Probate – What to do with a LinkedIn profile after death

Views: 309

Share this article...

What to do with LinkedIn after death?

LinkedIn is another part of our digital footprint that executors will likely want to deal with after death. 

LinkedIn is popular worldwide as an online business networking platform.  Though not something of financial value in the context of ‘probate’, it is one of many elements of our ‘digital estate’ that executors will now want to deal with following death.  So, what are the options, and how do you deal with the LinkedIn profile of a deceased loved one?

Can I appoint a ‘Legacy Contact’ like Facebook?

No.  LinkedIn currently has no facility to pre-appoint someone to have authority to deal with your profile in the even of you passing (something that Facebook and Apple do provide).

Do my Executors have to notify LinkedIn?

There is no obligation to register a death with LinkedIn.  And, if you are able to leave a record of your login credentials, then your executors (or loved ones) can simply access your account and close it down following your passing.

Do LinkedIn Memorialise profiles?

Yes, LinkedIn do offer the opportunity for the profiles of deceased members.

To do so, it is necessary to report the death to LinkedIn with:

  • Members full name
  • LinkedIn profile link/URL
  • Your relationship to the deceased
  • Members emails address
  • Date of passing
  • Link to an obituary

They are also likely to want further proof of death and/or your authority to deal with the LinkedIn account including a copy of the death certificate, and the grant of probate too.

Can a Digital Will deal with a LinkedIn Profile?

Digital wills are a relatively new thing, and are in fact neither legally binding, nor defined anywhere in law or probate protocol.  The idea of a digital will is to give our executors/loved ones a simple opportunity to access our online footprint, and deal with our various profiles as we would like.  In simple terms it is a cross between a letter of wishes and an inventory.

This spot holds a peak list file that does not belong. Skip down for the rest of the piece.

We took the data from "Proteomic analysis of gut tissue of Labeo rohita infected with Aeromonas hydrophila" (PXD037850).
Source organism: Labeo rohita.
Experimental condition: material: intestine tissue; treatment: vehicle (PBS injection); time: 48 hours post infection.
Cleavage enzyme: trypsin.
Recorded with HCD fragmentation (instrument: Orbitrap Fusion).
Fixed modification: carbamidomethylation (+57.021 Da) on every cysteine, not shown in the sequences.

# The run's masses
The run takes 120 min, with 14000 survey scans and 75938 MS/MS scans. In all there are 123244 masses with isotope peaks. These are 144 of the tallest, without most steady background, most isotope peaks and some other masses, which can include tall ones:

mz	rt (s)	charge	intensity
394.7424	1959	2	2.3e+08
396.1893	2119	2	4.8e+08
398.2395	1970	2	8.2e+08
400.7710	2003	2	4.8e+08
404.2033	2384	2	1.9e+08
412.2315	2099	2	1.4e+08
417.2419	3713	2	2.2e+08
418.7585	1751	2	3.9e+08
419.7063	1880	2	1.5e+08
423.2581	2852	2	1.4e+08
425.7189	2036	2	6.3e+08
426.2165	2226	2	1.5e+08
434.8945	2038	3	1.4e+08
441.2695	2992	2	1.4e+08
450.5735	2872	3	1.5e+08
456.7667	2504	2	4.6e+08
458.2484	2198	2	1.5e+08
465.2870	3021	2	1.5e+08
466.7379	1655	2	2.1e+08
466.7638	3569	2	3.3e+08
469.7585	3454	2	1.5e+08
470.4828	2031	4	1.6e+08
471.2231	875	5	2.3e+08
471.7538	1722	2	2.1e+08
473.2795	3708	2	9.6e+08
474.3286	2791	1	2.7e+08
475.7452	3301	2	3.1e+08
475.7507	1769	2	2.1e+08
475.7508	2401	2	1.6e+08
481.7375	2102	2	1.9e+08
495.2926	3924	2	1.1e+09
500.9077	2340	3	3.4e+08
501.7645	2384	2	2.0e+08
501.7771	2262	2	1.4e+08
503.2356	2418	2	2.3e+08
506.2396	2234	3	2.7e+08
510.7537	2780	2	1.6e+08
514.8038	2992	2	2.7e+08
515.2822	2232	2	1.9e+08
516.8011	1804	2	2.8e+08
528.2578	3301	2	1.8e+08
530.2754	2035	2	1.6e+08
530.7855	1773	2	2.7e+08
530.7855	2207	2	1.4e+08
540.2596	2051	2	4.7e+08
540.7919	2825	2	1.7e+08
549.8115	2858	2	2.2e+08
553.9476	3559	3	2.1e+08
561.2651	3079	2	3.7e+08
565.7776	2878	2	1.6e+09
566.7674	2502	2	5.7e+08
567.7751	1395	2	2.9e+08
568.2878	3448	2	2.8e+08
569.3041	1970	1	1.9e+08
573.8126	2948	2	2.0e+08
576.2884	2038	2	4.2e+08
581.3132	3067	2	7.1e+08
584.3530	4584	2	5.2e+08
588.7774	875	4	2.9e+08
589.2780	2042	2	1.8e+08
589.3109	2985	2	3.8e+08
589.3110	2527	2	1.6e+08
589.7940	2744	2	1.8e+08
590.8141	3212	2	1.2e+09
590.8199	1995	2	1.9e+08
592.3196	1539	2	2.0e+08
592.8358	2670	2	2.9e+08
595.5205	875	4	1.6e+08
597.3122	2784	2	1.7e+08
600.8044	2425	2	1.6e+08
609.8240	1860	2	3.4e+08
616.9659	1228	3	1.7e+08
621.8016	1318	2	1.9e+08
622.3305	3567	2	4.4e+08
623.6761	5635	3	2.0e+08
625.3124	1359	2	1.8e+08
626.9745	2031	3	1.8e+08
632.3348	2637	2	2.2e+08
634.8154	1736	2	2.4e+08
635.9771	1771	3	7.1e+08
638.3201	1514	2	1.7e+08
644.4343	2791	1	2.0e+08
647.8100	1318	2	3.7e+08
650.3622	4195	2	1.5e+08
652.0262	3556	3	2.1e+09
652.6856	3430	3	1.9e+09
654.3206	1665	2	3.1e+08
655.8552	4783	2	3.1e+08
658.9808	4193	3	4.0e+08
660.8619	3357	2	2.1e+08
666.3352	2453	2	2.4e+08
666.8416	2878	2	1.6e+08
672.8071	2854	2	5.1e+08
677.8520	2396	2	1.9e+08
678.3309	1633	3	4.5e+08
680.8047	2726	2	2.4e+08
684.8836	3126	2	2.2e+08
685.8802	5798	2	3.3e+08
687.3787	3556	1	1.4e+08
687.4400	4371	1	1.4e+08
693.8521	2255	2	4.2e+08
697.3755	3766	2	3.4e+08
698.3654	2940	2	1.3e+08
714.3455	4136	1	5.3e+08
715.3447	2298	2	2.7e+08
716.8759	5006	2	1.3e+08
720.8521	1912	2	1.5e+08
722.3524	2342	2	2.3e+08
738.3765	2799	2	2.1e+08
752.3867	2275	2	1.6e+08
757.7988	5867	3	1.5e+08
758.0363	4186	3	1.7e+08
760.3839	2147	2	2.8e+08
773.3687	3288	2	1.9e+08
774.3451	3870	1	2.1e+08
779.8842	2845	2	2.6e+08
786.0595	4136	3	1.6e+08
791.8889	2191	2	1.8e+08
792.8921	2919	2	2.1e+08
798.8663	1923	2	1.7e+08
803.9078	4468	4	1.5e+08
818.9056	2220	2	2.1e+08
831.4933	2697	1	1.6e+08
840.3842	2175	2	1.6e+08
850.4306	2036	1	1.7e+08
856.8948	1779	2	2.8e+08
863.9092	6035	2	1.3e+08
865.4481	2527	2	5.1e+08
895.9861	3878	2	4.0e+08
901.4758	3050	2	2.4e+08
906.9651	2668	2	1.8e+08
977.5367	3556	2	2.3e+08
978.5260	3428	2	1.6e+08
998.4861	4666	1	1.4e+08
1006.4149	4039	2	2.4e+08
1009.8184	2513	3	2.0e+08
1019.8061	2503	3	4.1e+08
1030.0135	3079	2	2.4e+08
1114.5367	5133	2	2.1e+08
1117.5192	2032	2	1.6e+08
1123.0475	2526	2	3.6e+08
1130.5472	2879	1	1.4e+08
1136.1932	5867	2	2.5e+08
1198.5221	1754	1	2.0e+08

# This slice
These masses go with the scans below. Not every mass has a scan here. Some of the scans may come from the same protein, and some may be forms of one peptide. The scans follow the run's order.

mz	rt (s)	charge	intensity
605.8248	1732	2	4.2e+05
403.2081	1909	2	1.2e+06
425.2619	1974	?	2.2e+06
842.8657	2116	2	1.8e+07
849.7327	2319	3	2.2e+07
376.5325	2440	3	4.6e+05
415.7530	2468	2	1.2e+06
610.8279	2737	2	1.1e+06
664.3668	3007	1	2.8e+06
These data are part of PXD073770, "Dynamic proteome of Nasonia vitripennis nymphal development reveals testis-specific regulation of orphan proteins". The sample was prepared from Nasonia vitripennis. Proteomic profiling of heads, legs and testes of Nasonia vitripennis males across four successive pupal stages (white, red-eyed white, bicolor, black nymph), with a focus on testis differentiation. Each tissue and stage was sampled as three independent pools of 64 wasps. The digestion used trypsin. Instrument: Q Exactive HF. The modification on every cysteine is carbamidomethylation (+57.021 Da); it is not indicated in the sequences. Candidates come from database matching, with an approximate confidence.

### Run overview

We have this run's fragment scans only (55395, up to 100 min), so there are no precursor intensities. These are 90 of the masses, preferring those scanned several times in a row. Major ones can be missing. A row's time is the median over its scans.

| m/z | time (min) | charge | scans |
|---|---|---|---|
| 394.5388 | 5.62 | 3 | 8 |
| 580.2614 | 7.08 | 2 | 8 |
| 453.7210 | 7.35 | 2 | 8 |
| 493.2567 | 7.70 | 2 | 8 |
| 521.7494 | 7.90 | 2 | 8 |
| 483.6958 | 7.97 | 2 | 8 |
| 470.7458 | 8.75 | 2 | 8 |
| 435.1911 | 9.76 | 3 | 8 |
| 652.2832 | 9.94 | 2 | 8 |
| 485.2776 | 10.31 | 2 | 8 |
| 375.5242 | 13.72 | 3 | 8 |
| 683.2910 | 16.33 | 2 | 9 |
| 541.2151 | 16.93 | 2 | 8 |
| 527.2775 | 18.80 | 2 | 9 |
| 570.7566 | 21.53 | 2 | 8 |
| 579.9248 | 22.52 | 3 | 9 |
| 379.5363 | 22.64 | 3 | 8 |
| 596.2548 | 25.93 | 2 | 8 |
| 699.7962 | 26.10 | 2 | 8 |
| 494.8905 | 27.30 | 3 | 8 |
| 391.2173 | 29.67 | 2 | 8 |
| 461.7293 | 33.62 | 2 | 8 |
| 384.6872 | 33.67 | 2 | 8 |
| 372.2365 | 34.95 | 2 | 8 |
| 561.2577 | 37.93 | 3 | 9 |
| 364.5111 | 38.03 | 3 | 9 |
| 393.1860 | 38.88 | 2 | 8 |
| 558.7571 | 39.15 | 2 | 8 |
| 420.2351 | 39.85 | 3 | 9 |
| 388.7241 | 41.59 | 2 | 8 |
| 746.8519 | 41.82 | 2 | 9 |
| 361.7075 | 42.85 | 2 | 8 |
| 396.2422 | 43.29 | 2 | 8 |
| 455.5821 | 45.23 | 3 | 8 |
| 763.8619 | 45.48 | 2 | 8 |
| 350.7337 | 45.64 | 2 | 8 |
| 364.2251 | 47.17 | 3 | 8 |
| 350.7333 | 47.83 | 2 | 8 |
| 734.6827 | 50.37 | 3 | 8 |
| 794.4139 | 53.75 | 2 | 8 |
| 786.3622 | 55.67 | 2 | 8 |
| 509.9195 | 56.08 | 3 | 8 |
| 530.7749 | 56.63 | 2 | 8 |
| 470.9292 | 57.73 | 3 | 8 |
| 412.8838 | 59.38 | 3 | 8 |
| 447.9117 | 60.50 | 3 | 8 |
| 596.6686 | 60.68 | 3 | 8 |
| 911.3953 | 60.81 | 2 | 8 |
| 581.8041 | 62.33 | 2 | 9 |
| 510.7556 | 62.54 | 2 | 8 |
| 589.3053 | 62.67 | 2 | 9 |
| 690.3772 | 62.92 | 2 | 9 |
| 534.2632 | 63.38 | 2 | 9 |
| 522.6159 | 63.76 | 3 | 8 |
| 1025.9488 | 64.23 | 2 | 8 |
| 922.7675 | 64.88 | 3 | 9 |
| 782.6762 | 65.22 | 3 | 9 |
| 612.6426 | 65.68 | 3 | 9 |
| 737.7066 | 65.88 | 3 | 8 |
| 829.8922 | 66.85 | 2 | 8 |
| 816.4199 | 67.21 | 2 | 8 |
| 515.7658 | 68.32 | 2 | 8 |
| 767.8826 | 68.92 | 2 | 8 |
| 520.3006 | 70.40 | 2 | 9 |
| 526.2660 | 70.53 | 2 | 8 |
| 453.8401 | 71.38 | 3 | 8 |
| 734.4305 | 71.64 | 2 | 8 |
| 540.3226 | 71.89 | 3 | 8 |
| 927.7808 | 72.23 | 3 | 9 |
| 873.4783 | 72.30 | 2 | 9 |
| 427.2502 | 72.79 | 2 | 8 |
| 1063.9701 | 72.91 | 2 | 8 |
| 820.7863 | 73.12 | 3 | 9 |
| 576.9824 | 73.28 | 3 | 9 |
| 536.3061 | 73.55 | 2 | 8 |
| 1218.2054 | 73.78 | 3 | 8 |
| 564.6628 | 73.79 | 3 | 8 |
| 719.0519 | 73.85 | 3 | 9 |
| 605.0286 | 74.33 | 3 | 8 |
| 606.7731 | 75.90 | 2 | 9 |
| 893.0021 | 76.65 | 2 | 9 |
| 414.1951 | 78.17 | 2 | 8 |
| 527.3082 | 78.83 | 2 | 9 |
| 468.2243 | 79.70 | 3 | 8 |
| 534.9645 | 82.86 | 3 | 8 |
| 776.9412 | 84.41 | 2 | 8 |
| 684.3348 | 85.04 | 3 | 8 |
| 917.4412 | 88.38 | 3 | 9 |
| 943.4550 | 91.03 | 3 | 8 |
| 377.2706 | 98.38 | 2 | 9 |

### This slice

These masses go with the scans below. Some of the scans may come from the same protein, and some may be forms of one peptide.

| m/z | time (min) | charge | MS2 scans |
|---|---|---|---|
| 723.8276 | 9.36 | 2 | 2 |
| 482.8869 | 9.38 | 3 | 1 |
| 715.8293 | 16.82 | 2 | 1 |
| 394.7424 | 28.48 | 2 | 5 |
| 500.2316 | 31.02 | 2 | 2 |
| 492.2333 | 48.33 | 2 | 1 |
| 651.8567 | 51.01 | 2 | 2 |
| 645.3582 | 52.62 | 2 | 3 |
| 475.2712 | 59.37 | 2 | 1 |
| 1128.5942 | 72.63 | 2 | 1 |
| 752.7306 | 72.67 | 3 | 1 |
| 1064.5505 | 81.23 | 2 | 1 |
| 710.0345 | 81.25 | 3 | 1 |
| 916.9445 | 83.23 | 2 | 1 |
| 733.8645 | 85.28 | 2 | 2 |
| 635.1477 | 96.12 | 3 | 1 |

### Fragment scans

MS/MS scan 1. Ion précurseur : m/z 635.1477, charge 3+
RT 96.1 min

It can be as simple as a table including:

  • Profile/account
  • Login credentials
  • Instructions on what to do

The practical difficulty with keeping something like this up to date is, if nothing else, our login credentials change so often.  An alternative therefore it to utilise a central password hub (eg iOS) ensuring that automatically keeps everything up to date, and to include login credentials to that one hub in your digital will.

LinkedIn Help Centre

You can check out the latest LinkedIn guidance here regarding ‘Deceased LinkedIn member

Dealing with other social media accounts

Read more about what needs to/can happen to happen by clicking on each one below:

  • Facebook – they do provide facility for memorialising the profile, as well as nominating a legacy contact during your lifetime.
  • Twitter/X – there is no option to memorialise the profile, just close it.
  • Snapchat – there is no option to memorialise the profile, just close it.
  • TikTok – there is no option to memorialise the profile, just close it.
  • Instagram – they do provide facility for memorialising the profile.
  • Pinterest – there is no option to memorialise the profile, just close it.
  • YouTube – there is no opportunity to memorialise the profile.

Free Probate Guide

We very much hope that this free probate guide helpful.  And, do check out our vast library of other free legal guides.  Please remember that our guides are not intended to be legal advice specific to you, nor should they or any comments left be taken as such.  That’s where our team of expert probate lawyers comes in!  If you would like specific help or advice, do reach out by leaving a comment, calling us, or emailing.  A big thank you for visiting QLAW!

Share this article...

More on this topic